Already one of the biggest names in the fresh produce sector, Univeg’s recent merger with Greenyard Foods and Peatinvest has created one of the largest groups of its kind. Chairman Hein Deprez explains exclusively to Produce Business UK why the company is not stopping there with its expansion plans (including in the UK), and what benefits the deal will bring to produce consumers at large
The merger was significant enough given that it has created the largest company of its kind in the global fresh produce sector, with expected annual sales reaching close to €4 billion (£2.8bn). But what makes the agreement even more important is the fact that Univeg, with Greenyard Foods as its new parent company, now has a reach that crosses all produce sectors – from fresh to frozen and canned through to production materials.
Hein Deprez, executive chairman of Greenyard Foods and Univeg’s founder, believes the two additions to the group’s portfolio will not only complement its existing business, but could help boost fresh produce consumption, while all three companies will benefit from complementary synergies.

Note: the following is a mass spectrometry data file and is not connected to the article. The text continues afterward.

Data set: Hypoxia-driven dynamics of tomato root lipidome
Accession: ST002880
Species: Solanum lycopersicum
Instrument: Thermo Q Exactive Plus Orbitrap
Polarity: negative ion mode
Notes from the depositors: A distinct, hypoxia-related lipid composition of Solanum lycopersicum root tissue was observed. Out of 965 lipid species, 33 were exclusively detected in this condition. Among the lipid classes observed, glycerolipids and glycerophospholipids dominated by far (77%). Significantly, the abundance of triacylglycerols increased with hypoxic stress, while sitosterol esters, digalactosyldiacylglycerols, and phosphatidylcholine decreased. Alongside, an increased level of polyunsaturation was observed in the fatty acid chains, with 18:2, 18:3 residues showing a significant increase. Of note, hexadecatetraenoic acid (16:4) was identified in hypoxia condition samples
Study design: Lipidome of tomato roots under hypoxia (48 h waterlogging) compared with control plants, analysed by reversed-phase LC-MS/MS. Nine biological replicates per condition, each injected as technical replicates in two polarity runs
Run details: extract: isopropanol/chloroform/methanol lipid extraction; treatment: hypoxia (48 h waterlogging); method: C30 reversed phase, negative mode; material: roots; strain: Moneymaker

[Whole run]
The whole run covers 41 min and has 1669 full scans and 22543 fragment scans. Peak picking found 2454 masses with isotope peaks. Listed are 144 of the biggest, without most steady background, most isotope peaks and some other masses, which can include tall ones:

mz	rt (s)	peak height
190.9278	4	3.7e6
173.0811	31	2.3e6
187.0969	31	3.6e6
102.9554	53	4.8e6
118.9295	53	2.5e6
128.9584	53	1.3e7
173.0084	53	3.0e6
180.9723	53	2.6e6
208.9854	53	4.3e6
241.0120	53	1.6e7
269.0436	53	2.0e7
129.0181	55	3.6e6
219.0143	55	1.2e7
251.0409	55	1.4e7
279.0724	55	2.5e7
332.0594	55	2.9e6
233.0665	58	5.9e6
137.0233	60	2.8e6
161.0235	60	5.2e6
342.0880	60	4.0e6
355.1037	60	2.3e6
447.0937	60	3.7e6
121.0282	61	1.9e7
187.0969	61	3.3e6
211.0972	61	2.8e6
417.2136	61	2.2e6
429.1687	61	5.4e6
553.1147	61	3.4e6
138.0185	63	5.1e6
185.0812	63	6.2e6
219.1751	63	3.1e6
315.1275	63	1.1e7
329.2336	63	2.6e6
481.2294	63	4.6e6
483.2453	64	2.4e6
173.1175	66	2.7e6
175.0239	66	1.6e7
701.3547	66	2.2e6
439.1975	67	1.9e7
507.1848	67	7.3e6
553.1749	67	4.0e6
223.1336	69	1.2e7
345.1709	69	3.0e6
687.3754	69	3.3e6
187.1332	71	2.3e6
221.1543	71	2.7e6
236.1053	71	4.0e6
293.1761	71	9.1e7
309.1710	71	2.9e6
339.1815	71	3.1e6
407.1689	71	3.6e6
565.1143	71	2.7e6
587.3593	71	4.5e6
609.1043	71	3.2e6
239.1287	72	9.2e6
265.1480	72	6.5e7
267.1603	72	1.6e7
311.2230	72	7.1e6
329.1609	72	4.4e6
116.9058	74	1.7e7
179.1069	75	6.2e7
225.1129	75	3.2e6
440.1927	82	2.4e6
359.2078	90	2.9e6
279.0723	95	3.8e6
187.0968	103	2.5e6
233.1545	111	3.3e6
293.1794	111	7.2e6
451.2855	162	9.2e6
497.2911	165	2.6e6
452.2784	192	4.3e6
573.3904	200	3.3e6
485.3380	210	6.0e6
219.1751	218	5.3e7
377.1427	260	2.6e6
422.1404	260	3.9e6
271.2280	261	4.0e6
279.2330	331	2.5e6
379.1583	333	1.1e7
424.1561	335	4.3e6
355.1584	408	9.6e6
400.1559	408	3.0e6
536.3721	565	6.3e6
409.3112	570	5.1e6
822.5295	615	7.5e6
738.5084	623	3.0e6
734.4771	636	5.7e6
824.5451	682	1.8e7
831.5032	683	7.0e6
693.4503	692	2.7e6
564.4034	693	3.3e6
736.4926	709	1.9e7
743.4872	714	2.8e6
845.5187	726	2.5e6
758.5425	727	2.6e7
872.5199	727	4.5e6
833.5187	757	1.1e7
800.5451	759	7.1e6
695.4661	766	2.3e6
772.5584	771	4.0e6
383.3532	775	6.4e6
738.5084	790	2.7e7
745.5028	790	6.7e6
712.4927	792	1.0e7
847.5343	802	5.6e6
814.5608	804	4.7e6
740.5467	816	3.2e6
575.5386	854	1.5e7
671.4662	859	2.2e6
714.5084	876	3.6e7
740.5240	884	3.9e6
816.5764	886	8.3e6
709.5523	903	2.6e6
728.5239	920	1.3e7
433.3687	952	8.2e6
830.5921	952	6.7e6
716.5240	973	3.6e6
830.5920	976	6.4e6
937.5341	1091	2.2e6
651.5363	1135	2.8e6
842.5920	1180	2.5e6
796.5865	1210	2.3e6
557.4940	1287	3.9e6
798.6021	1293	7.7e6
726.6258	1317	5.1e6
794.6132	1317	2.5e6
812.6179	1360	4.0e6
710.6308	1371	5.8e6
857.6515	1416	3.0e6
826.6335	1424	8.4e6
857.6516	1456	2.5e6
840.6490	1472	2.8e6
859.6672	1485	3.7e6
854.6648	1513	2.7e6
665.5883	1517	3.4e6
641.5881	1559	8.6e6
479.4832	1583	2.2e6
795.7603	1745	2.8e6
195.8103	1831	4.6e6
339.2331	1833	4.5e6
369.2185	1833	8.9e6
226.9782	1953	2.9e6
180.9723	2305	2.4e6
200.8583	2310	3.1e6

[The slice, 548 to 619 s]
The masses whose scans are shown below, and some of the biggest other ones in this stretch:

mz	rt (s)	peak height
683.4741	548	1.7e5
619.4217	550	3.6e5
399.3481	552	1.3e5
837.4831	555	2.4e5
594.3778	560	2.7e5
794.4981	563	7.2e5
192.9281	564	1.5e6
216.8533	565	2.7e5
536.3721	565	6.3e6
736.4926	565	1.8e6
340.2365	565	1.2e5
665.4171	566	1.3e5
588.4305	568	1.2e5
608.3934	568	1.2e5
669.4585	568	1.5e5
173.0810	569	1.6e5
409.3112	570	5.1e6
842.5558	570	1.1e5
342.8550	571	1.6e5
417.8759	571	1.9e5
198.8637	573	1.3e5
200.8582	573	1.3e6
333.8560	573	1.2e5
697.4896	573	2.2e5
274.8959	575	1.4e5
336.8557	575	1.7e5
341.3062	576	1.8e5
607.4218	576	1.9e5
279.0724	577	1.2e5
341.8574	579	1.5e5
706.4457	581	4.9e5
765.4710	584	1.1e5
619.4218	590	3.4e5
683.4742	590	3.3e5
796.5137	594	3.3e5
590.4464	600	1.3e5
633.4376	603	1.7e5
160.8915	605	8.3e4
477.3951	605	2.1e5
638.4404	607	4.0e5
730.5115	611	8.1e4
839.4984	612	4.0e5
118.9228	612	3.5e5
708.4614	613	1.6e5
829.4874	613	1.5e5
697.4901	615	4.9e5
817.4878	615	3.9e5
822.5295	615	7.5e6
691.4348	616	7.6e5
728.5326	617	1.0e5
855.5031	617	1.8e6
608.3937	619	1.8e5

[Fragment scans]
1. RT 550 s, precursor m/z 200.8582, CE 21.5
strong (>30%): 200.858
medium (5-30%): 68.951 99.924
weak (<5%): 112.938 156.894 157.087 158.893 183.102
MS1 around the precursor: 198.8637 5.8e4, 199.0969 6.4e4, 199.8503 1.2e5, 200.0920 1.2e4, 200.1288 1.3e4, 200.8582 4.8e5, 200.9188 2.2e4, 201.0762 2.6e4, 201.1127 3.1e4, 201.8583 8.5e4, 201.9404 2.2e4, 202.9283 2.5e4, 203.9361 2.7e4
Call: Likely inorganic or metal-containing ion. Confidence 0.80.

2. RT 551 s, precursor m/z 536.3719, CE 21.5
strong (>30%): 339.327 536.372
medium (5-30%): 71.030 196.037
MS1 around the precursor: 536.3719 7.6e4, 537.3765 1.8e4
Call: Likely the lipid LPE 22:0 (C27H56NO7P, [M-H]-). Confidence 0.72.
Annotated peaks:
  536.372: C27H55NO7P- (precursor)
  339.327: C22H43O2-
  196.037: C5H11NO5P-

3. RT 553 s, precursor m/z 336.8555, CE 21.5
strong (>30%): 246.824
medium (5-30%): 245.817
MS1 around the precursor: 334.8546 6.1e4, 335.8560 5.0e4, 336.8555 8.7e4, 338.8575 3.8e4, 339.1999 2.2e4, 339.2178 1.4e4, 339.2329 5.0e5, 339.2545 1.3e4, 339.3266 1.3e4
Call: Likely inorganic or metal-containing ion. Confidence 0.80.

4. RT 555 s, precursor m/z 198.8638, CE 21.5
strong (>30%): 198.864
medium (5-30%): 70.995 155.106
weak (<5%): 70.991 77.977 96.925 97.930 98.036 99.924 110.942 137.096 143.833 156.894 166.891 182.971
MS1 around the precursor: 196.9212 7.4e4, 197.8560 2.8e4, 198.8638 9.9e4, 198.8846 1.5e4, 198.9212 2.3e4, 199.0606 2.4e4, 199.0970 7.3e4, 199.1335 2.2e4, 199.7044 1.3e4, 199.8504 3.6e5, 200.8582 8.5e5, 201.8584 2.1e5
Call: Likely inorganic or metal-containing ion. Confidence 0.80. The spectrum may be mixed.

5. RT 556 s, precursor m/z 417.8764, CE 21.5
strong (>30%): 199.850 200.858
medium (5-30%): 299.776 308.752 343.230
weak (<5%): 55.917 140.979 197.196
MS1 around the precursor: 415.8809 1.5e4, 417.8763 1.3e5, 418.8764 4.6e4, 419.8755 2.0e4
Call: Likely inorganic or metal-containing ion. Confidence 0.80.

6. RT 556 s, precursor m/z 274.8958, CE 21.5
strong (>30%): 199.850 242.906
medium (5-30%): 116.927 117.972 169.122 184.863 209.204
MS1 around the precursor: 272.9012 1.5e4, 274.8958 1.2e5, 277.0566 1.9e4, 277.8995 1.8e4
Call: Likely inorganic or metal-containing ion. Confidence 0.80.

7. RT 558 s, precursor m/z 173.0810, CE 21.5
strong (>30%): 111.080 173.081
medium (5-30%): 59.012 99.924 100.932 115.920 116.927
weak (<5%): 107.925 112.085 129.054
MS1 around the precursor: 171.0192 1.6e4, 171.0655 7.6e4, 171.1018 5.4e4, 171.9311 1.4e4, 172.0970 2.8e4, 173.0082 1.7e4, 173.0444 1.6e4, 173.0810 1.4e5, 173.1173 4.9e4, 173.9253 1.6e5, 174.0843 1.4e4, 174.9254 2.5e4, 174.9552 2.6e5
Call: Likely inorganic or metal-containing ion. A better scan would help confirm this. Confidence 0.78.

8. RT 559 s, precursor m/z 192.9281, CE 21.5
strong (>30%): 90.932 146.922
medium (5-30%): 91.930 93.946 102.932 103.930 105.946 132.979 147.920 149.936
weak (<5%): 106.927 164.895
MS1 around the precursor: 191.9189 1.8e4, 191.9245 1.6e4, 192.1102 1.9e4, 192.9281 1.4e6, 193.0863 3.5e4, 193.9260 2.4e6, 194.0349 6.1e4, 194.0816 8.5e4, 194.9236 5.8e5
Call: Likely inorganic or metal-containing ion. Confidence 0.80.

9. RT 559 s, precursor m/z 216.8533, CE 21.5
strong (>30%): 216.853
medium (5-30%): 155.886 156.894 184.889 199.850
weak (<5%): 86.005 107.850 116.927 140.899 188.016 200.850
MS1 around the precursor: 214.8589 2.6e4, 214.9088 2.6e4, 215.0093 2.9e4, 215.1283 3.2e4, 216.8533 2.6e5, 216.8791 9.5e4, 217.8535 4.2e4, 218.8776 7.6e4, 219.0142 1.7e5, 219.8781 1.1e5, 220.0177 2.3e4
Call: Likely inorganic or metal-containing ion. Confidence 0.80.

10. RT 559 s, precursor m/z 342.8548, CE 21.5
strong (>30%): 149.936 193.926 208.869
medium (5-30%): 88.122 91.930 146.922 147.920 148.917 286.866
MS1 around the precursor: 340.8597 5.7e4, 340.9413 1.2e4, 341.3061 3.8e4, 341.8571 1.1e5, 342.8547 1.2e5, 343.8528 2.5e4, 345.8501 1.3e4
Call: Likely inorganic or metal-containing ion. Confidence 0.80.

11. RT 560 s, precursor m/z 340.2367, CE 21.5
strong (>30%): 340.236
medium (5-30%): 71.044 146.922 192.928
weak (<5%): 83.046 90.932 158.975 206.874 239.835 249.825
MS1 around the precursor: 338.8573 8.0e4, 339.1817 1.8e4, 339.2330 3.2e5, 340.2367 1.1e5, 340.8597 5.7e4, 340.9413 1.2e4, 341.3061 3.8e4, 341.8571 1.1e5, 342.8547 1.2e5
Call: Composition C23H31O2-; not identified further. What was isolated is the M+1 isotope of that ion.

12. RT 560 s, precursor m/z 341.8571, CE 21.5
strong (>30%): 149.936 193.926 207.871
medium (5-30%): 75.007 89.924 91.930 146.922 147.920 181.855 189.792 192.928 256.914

Speaking from the organisation’s head office in Sint-Katelijne-Waver in northern Belgium, Deprez says the changes will enable Univeg to deliver a clearer message to consumers about the health benefits of eating fruits and vegetables – in all their forms.
“Fruits and vegetables are not only sold as fresh, but also as frozen and canned – it’s still the same production that is going to the market,” says Deprez. “They fulfil different needs for consumers. They aren’t always looking for fresh – sometimes they are looking for convenience or products you can keep longer or that are at a different price level.
“Consumers’ understanding of fruits and vegetables is that they equal health, but the messages they are receiving from suppliers are very confusing. If the message is confusing, you don’t have trust and if you don’t have trust, the consumer doesn’t buy the product.”
These same consumers, Deprez continues, may well then buy from a processed food brand that makes the same health claims as fruits and vegetables, but with considerably less evidence to substantiate them. As evidence, he cites ‘funghi’ pizzas, which typically use a single mushroom across a pizza that is sold as a meal for four people.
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